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Schools find success using crowdfunding

Curran Public School is one of the first schools in Australia to use Schools Plus’ new crowdfunding platform. After attracting enough support to send its students to a national competition and winning, the school is now raising money to send its team to the global finals in America.

It’s a long way from Macquarie Fields to Michigan. Not just in miles, but in terms of what it represents for 12 young students from one of Sydney’s most disadvantaged suburbs who will fly there in 2016 to represent their country.

“You dream all your life to stand in front of somewhere and hear the national anthem played for you and these kids are going to get that,” says Michael Strahan, the principal of Curran Public School in the housing estate suburb of Macquarie Fields.

 “Their postcode shouldn’t dictate their opportunities. This is a perfect example – we got to be national champions!”

In June 2016, the students from Curran – aged between 10 and 12 years – will compete in the international finals of the Future Problem Solving Program. With them will be a group of students from another Sydney school – Condell Park Public School – whose team has also been invited to the international finals.

Both schools are using Schools Plus’ new crowdfunding platform to raise the tens of thousands of dollars required to send the students and their coaches to the United States. At more than $4000 per participant, it is a sum way out of reach for the students’ families.


For Curran Public School, it will be the second time they’ve turned to Schools Plus for help raising funds. In October, the school used the crowdfunding platform to reach its first target of $5450 to send its team to Brisbane, where it won the national finals of the Future Problem Solving Program in October.

The platform allows disadvantaged schools across Australia to raise funds through their own networks of families, friends, local business and clubs for initiatives that lead to improved student outcomes. Schools can design their online profile to promote their projects through social media, school newsletter, press release or letters. Donors who support the project via Schools Plus can claim a tax deduction for all donations over $2.

Michael Strahan says Curran’s staff put a lot of effort into planning the fundraising campaign, which involved extensive use of social media such as Twitter and Facebook and directly targeting local businesses, clubs and state and federal MPs. Every teacher was asked to consider who they could approach for donations.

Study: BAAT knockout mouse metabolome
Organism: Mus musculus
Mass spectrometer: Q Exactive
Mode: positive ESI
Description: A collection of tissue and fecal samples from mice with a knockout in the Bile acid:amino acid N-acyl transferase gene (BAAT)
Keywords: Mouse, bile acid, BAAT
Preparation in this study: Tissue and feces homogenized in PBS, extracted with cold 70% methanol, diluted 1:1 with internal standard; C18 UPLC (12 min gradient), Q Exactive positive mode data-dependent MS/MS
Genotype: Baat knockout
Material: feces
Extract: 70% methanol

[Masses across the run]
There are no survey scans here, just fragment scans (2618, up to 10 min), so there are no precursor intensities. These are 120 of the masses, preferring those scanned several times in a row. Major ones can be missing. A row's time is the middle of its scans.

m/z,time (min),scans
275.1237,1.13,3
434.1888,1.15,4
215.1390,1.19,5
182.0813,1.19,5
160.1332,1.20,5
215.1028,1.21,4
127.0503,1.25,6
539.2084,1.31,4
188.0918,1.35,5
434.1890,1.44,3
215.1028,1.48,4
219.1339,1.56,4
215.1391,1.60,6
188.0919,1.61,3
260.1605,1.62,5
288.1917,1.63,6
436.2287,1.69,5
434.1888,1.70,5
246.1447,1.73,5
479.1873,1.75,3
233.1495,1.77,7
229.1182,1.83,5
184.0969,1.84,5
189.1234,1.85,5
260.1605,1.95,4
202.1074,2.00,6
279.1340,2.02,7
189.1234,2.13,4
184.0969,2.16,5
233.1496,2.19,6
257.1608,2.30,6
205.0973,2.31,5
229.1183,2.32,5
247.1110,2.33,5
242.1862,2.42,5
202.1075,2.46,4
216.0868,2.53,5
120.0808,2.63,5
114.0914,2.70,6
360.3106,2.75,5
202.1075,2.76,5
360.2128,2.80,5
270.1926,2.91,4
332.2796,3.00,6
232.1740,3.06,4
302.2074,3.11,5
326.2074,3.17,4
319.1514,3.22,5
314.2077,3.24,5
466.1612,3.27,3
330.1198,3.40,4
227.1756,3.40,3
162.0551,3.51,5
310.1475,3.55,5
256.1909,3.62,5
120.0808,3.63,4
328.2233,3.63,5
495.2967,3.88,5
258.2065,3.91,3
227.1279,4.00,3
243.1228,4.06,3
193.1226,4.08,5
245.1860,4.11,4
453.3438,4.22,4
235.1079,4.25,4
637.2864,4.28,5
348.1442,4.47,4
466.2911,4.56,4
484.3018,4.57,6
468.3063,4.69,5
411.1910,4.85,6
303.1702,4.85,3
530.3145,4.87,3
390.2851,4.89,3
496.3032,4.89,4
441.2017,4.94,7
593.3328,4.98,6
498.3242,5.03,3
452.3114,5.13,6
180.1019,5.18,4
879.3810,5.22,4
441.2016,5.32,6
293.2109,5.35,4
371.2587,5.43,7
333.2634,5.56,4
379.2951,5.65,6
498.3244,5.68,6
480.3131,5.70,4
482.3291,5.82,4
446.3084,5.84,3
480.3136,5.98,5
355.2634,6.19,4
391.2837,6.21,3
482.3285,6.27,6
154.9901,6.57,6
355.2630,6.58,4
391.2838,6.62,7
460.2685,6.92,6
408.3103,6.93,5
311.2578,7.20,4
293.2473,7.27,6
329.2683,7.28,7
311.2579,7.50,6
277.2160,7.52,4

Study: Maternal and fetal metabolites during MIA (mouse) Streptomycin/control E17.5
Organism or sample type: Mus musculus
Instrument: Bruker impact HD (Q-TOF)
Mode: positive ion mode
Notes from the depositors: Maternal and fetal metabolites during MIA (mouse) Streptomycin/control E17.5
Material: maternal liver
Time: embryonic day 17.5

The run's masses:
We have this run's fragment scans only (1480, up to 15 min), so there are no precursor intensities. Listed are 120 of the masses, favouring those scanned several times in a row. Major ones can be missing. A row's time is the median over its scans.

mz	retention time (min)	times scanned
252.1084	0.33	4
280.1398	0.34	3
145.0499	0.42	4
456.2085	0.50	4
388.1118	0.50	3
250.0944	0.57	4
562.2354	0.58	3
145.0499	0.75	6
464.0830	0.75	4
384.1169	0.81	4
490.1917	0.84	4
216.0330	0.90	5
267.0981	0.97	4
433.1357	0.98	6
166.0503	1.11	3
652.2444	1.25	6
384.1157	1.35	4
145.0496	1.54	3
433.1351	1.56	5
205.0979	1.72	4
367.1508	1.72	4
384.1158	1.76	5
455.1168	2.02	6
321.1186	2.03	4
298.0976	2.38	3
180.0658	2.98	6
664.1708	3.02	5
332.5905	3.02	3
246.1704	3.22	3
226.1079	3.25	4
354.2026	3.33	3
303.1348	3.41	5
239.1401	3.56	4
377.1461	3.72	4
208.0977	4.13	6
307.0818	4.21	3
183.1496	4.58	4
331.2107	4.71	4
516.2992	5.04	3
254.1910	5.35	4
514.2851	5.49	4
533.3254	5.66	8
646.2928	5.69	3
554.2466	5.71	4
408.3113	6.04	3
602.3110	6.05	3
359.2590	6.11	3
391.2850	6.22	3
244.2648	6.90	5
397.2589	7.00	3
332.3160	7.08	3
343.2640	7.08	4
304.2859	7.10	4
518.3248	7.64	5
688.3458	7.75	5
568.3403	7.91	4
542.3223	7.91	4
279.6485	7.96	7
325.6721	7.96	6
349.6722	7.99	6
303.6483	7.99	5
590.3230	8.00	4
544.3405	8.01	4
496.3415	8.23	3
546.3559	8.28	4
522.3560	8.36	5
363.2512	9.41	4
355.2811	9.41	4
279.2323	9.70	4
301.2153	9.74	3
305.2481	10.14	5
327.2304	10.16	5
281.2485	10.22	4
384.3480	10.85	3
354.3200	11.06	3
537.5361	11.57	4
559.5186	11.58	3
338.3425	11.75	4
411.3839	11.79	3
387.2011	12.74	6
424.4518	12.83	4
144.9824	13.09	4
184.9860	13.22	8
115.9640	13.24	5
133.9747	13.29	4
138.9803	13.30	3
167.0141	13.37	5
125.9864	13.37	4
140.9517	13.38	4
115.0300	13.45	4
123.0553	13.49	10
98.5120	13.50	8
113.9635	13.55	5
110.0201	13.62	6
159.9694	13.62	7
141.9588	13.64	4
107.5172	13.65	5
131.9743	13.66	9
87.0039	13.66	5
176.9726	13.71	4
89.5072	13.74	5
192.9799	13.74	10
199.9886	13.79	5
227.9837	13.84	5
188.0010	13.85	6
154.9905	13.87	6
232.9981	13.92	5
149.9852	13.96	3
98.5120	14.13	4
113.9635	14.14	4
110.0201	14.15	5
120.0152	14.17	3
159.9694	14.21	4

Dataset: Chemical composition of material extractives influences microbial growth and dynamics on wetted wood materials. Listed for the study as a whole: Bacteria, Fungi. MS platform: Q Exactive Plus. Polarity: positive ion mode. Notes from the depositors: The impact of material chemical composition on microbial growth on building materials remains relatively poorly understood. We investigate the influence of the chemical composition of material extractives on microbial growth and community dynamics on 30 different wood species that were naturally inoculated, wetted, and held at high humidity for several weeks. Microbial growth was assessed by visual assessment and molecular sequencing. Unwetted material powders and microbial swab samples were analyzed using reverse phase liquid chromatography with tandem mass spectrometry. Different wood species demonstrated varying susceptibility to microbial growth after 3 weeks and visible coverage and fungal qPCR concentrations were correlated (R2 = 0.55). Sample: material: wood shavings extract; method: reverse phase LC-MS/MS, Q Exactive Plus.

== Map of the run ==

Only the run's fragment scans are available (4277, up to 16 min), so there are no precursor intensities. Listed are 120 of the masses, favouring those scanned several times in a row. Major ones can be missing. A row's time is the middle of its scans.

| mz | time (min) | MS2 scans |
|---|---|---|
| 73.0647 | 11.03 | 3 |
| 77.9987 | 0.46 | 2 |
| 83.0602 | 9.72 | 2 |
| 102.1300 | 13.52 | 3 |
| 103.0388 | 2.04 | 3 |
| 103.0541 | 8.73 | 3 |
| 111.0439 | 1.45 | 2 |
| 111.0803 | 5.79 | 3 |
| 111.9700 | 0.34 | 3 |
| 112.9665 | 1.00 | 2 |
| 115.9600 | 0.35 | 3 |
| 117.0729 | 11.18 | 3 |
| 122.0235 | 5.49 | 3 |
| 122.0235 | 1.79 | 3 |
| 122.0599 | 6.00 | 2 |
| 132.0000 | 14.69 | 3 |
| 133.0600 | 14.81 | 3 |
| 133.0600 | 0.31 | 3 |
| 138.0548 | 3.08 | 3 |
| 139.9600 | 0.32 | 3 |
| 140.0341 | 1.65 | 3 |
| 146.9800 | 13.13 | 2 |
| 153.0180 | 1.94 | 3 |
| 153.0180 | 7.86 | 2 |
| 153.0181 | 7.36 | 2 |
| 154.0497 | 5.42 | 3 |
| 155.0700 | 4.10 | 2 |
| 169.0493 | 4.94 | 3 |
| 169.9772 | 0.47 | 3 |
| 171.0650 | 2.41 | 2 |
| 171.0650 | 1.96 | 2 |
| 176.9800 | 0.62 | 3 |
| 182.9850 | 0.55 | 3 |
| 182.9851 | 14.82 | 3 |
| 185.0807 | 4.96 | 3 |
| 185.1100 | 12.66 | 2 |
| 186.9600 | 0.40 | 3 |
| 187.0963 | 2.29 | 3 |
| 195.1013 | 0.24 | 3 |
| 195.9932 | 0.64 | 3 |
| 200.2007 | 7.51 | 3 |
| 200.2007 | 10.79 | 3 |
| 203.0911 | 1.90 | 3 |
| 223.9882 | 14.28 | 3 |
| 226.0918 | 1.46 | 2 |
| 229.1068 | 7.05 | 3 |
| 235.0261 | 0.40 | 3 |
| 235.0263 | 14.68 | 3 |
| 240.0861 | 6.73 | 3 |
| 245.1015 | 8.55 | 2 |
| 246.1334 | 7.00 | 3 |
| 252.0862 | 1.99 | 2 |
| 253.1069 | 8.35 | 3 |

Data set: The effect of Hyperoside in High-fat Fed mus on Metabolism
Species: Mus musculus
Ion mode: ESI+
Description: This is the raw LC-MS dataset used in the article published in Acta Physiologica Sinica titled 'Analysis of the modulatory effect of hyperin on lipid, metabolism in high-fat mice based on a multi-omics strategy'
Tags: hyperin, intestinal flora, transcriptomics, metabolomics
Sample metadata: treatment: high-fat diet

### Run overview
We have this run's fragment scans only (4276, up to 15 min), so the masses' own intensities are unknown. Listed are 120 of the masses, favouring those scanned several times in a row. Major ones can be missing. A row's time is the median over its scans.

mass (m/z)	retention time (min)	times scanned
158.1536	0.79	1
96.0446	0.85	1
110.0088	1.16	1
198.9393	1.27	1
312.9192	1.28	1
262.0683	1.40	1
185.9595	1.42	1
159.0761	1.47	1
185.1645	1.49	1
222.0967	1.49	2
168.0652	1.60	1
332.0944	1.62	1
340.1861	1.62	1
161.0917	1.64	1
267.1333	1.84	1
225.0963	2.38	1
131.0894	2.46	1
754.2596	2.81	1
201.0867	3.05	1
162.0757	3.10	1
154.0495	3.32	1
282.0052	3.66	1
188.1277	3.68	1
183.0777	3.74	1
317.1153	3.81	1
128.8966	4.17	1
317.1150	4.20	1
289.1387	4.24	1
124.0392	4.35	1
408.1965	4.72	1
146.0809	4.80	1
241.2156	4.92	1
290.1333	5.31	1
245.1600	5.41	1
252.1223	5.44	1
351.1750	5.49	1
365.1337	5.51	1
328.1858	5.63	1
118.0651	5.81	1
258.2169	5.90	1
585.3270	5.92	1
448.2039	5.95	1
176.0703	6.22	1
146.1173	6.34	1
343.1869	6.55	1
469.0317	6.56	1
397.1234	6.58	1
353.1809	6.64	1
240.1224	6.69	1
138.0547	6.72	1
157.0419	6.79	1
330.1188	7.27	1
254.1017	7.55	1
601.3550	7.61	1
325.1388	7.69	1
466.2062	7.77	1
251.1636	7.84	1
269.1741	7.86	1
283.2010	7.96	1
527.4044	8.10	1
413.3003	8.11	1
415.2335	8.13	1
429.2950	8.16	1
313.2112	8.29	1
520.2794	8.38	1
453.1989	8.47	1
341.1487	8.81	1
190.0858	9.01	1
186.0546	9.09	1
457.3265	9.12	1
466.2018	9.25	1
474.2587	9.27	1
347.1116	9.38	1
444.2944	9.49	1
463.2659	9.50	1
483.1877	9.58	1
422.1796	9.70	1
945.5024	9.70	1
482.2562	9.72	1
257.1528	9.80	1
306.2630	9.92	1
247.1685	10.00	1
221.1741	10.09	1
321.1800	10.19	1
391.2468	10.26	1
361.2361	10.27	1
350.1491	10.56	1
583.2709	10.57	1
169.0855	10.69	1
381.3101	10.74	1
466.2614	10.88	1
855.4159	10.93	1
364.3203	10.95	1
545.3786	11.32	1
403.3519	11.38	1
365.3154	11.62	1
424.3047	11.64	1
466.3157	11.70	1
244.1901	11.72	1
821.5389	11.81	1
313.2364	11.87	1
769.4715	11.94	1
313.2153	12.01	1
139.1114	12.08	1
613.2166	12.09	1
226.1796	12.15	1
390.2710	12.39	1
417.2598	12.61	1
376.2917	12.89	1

“I wanted it to be authentic,” he said.

Still coming to terms with their win, the students are now contemplating the thought of flying overseas – for most of the children, it will be their first international trip. They continue to work on their projects in the lead-up to the Michigan finals.

Curran’s team took out the junior division in the Community Problem Solving challenge with its education ‘care packages’ for children starting Kindergarten next year and their families. The packs contain alphabet, number and colour charts, plus pencils and other items that help children get a headstart to their school years. They were designed after the students recognised that many Kindergarten children started school without skills such as knowing numbers, basic sight words or how to write their names. 

Condell Park’s initiative, iHELP, involved buying iPads for the school at the local Bankstown Lidcombe Hospital to make learning easier for sick children confined to their beds. It is now raising funds to send its students to the Michigan finals too.


You can help these students get to the US next year – visit the Curran Public School and Condell Park Public School crowdfunding pages now.

If your school is interested in crowdfunding for a project, find out more information.

Schools Plus will relaunch its crowdfunding platform in early 2016. Follow us on Facebook or Twitter for updates.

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Why We’re Needed

Research shows that disadvantage is a huge factor in student performance. But we don’t believe a postcode or background should determine a student’s future.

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